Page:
[About this blog] Inspired by local soccer player Mike Lim during my rookie reporter days at Singapore Polytechnic, I set up this blog in August 2002. I feel that blogging is a novel platform to document interesting facets of my life and my thoughts on certain issues. [Email blogger] ephraim@singnet.com.sg

Thursday, January 08, 2009

[The political elements of Milk]
If you want to watch a film on real politics that is passionate, Milk is a great film to catch. I didn't watch Brokeback Mountain so I can't compare the cowboy trysts with the brief sexual scenes in this one.

But nonetheless, one has to admire Harvey Milk's courage and the determination to fight for the oppressed. I never studied American politics in depth and never knew that such a politician existed.

When I was first asked to go for the premiere last night, I did a check on the movie. It was the political aspect that made me say yes. Still, it is not surprising since I like to catch movies earlier than others.

The story is a biopic - it's a biographical movie - so you would expect to see real life footage of the characters, demonstrations, gay parades and confrontations with politicians from opposing camps - all of which you may not see in Singapore. It incites memories of the 2006 General Elections in Singapore.

The action begins with a scene of Harvey Milk, played by Sean Penn, speaking into a recorder. He is taping a speech which is only to be revealed if he is assassinated. Essentially it is a flashback and this scene provides the backbone or you might in facilitation aspects call it the road map or route map.

In Barack Obama's acceptance speech after winning the US Elections on 4 November last year, it was about democracy. But what he said was a mass appeal message: "It's the answer spoken by young and old, rich and poor, Democrat and Republican, black, white, Latino, Asian, Native American, gay, straight, disabled and not disabled – Americans who sent a message to the world that we have never been a collection of Red States and Blue States: we are, and always will be, the United States of America."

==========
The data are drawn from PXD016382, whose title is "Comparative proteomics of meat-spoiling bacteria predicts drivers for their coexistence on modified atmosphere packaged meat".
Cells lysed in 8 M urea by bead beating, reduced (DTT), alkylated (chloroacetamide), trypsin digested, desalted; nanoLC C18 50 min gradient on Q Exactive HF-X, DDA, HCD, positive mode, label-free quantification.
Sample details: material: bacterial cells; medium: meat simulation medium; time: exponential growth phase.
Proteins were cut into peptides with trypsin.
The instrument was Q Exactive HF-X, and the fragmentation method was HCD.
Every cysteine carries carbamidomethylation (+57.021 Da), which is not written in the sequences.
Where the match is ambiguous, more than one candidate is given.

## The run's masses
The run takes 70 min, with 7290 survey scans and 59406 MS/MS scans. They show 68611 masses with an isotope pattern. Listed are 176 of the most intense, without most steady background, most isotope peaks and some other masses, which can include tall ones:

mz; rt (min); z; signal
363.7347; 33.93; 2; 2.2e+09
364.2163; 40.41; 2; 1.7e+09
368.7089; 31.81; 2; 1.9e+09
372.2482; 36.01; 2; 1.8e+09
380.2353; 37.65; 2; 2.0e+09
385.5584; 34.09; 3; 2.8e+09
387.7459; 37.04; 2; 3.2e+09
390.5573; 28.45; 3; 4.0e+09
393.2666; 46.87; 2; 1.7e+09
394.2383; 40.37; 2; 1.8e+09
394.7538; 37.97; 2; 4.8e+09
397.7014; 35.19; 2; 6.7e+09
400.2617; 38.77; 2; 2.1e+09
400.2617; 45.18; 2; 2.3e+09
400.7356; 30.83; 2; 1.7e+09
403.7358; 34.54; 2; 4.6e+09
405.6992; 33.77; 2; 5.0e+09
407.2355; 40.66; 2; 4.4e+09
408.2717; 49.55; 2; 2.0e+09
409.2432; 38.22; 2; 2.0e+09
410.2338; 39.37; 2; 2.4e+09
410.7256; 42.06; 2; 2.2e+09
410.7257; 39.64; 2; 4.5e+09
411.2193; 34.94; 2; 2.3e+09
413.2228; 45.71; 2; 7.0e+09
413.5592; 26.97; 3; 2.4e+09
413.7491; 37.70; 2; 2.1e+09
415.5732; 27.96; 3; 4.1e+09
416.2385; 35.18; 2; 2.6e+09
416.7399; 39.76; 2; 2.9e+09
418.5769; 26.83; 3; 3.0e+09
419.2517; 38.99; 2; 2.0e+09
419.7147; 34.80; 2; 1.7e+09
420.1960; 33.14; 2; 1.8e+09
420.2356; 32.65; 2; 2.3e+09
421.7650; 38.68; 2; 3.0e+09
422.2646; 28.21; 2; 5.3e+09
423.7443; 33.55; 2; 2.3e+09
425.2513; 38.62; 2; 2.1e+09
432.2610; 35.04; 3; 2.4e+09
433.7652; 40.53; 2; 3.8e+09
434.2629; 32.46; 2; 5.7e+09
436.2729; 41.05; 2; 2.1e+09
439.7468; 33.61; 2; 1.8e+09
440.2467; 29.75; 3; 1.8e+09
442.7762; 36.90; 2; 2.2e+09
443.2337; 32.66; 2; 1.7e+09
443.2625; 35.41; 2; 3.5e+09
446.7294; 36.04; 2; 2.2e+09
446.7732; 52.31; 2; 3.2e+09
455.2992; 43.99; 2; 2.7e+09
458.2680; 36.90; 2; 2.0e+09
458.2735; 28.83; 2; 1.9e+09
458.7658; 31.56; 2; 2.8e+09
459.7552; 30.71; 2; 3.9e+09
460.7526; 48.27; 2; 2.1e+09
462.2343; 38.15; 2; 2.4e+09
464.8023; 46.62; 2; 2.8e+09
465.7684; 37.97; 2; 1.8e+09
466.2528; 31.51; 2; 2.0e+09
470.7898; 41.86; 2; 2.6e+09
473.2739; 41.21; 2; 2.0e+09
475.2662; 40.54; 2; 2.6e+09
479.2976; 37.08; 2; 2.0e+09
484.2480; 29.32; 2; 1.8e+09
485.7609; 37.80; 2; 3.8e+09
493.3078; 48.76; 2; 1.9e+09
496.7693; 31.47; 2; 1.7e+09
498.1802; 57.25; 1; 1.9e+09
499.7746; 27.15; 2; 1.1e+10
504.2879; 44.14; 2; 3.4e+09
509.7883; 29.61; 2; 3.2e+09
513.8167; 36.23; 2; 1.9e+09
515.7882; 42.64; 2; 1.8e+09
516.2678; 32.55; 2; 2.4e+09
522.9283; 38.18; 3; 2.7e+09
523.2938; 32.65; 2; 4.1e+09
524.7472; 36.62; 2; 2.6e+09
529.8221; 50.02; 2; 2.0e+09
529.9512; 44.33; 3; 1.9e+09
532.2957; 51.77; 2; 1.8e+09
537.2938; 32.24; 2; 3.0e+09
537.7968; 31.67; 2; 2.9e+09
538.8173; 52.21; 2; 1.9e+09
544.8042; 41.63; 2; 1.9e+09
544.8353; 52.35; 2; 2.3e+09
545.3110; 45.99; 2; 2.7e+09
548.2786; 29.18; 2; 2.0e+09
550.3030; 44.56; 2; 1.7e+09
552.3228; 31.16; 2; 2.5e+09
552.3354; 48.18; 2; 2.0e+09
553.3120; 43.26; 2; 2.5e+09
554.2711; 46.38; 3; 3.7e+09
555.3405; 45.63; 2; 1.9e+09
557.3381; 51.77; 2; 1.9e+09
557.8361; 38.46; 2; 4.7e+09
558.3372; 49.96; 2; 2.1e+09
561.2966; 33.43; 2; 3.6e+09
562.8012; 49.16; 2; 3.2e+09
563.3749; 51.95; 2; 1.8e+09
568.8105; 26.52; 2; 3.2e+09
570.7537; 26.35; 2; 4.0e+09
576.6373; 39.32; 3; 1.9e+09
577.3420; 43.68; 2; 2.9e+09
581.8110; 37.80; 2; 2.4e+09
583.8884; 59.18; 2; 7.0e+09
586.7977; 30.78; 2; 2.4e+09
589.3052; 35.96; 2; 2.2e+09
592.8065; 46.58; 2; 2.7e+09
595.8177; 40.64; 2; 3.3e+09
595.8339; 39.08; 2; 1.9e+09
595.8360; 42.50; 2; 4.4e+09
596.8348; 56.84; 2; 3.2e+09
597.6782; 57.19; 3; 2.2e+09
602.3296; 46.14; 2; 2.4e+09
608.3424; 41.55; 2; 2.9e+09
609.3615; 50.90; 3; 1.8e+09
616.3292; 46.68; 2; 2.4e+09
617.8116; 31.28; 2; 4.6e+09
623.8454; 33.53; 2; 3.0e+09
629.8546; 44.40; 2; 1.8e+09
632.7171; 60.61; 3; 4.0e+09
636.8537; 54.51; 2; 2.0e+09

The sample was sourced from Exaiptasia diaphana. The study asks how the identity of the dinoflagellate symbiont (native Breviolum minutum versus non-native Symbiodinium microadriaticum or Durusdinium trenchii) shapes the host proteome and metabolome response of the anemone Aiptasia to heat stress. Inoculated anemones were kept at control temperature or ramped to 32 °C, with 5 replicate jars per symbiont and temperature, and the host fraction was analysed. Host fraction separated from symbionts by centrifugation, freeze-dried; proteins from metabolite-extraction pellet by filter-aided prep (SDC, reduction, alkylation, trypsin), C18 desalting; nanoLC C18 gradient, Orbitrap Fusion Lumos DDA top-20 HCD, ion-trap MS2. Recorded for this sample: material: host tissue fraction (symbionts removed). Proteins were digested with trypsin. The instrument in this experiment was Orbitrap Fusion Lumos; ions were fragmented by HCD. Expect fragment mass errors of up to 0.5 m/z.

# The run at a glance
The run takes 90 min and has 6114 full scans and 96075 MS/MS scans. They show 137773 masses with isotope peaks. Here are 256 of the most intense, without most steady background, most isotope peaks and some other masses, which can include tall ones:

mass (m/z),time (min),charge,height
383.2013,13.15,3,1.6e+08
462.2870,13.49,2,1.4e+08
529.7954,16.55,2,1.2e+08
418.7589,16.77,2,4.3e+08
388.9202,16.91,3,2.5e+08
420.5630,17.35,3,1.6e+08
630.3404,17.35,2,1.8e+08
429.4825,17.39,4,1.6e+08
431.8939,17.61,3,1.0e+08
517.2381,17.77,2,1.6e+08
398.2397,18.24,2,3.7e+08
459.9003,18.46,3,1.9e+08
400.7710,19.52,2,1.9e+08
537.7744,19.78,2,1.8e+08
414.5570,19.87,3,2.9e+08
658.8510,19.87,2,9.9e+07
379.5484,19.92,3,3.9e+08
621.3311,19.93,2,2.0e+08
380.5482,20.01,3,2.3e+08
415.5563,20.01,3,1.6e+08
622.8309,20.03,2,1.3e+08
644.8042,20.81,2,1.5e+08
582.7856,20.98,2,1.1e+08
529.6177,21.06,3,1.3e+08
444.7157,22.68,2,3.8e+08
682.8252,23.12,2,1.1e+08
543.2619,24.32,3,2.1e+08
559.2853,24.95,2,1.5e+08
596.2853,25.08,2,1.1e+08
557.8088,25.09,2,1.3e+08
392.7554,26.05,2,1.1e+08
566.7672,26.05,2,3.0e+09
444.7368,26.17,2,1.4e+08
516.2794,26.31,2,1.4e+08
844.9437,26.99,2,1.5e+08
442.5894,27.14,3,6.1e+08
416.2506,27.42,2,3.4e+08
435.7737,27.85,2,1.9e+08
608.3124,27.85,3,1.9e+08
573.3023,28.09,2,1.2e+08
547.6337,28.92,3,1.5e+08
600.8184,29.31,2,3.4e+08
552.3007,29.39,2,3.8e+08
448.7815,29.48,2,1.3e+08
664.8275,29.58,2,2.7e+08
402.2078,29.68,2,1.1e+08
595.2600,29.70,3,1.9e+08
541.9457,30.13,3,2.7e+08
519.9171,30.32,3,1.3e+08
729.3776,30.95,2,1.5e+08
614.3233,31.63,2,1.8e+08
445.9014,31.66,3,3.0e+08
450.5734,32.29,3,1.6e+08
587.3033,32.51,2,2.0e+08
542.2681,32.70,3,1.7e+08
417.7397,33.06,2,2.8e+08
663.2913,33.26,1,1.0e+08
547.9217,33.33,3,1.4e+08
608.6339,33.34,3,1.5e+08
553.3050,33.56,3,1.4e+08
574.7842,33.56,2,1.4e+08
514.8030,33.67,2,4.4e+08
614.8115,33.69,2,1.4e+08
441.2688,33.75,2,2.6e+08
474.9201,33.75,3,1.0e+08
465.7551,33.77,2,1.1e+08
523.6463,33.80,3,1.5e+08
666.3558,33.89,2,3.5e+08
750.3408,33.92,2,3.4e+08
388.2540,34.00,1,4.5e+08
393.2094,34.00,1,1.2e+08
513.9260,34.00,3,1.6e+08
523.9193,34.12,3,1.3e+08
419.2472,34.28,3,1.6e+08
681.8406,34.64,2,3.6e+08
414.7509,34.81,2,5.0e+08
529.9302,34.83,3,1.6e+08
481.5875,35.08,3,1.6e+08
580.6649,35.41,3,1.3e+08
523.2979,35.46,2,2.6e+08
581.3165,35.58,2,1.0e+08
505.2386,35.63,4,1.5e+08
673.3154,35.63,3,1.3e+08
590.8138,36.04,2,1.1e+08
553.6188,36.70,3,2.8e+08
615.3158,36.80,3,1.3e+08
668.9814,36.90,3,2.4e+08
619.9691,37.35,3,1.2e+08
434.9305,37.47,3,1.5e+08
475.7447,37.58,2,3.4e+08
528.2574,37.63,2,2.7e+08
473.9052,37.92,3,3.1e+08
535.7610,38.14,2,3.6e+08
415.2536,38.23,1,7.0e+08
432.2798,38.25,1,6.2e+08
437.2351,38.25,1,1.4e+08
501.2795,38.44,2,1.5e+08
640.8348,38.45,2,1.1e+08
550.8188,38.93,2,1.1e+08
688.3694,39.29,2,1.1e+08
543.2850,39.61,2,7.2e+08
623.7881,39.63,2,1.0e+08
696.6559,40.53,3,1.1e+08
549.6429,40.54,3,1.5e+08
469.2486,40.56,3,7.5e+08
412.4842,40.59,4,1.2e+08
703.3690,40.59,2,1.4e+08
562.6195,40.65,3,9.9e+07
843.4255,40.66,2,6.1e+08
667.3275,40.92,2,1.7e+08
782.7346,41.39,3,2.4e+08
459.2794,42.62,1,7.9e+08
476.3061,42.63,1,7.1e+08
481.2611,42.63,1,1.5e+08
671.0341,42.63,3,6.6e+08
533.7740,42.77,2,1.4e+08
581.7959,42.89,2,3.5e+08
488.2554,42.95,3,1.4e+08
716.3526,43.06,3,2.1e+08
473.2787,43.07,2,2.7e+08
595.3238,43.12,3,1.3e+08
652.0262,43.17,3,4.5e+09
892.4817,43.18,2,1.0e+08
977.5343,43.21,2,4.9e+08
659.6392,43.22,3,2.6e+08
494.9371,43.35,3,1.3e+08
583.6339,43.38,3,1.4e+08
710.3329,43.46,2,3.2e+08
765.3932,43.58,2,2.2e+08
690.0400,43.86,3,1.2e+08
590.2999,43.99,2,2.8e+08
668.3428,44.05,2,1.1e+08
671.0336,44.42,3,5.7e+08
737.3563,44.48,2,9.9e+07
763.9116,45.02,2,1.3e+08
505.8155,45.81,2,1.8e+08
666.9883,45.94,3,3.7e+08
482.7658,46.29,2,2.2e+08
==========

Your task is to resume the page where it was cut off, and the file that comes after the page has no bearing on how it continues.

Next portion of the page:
In that sense, I guess Harvey Milk had been less of an Obama but still had strains of that blood in him as he fought hard for gay rights in America.

It is powerful because the case of gay rights is not one that is fought at the local level. Initially it was. Then it became a uniting force as Milk used the power of the media to rally his message around the whole of the US.

One can see the sadness of a politician losing a loved one because of hectic commitments in political office, the use of media to debate with opposing politicians where sarcasm and sharp words are exchanged on "live" TV nonetheless. And also the newspapers. Several aspects of politics - backstabbing and cooperation, are seen through the eyes of MILK. And that is not an easy thing to deal with but something that is real in politics.

It all ends with several piercing gunshots. An assassination and a vigil. A remembrance for a man who really believed and fought for what he stood for. Time and time again, he fought to be supervisor. Time and time he lost. But he never gave up.

And I think that is one strength the makes politics passionate: the strength never to give up.

2 Comments:

Anonymous Anonymous said...

"But nonetheless, one has to admire Harvey Milk's courage and the determination to fight for the oppressed."

"Nonetheless" what?

Friday, January 09, 2009 8:18:00 pm

 
Blogger Ephraim Loy 黎传志 said...

Sexual scenes and theme aside, the film is a great as shown in Harvey Milk's courage and the determination to fight for the oppressed.

Saturday, January 10, 2009 10:01:00 am

 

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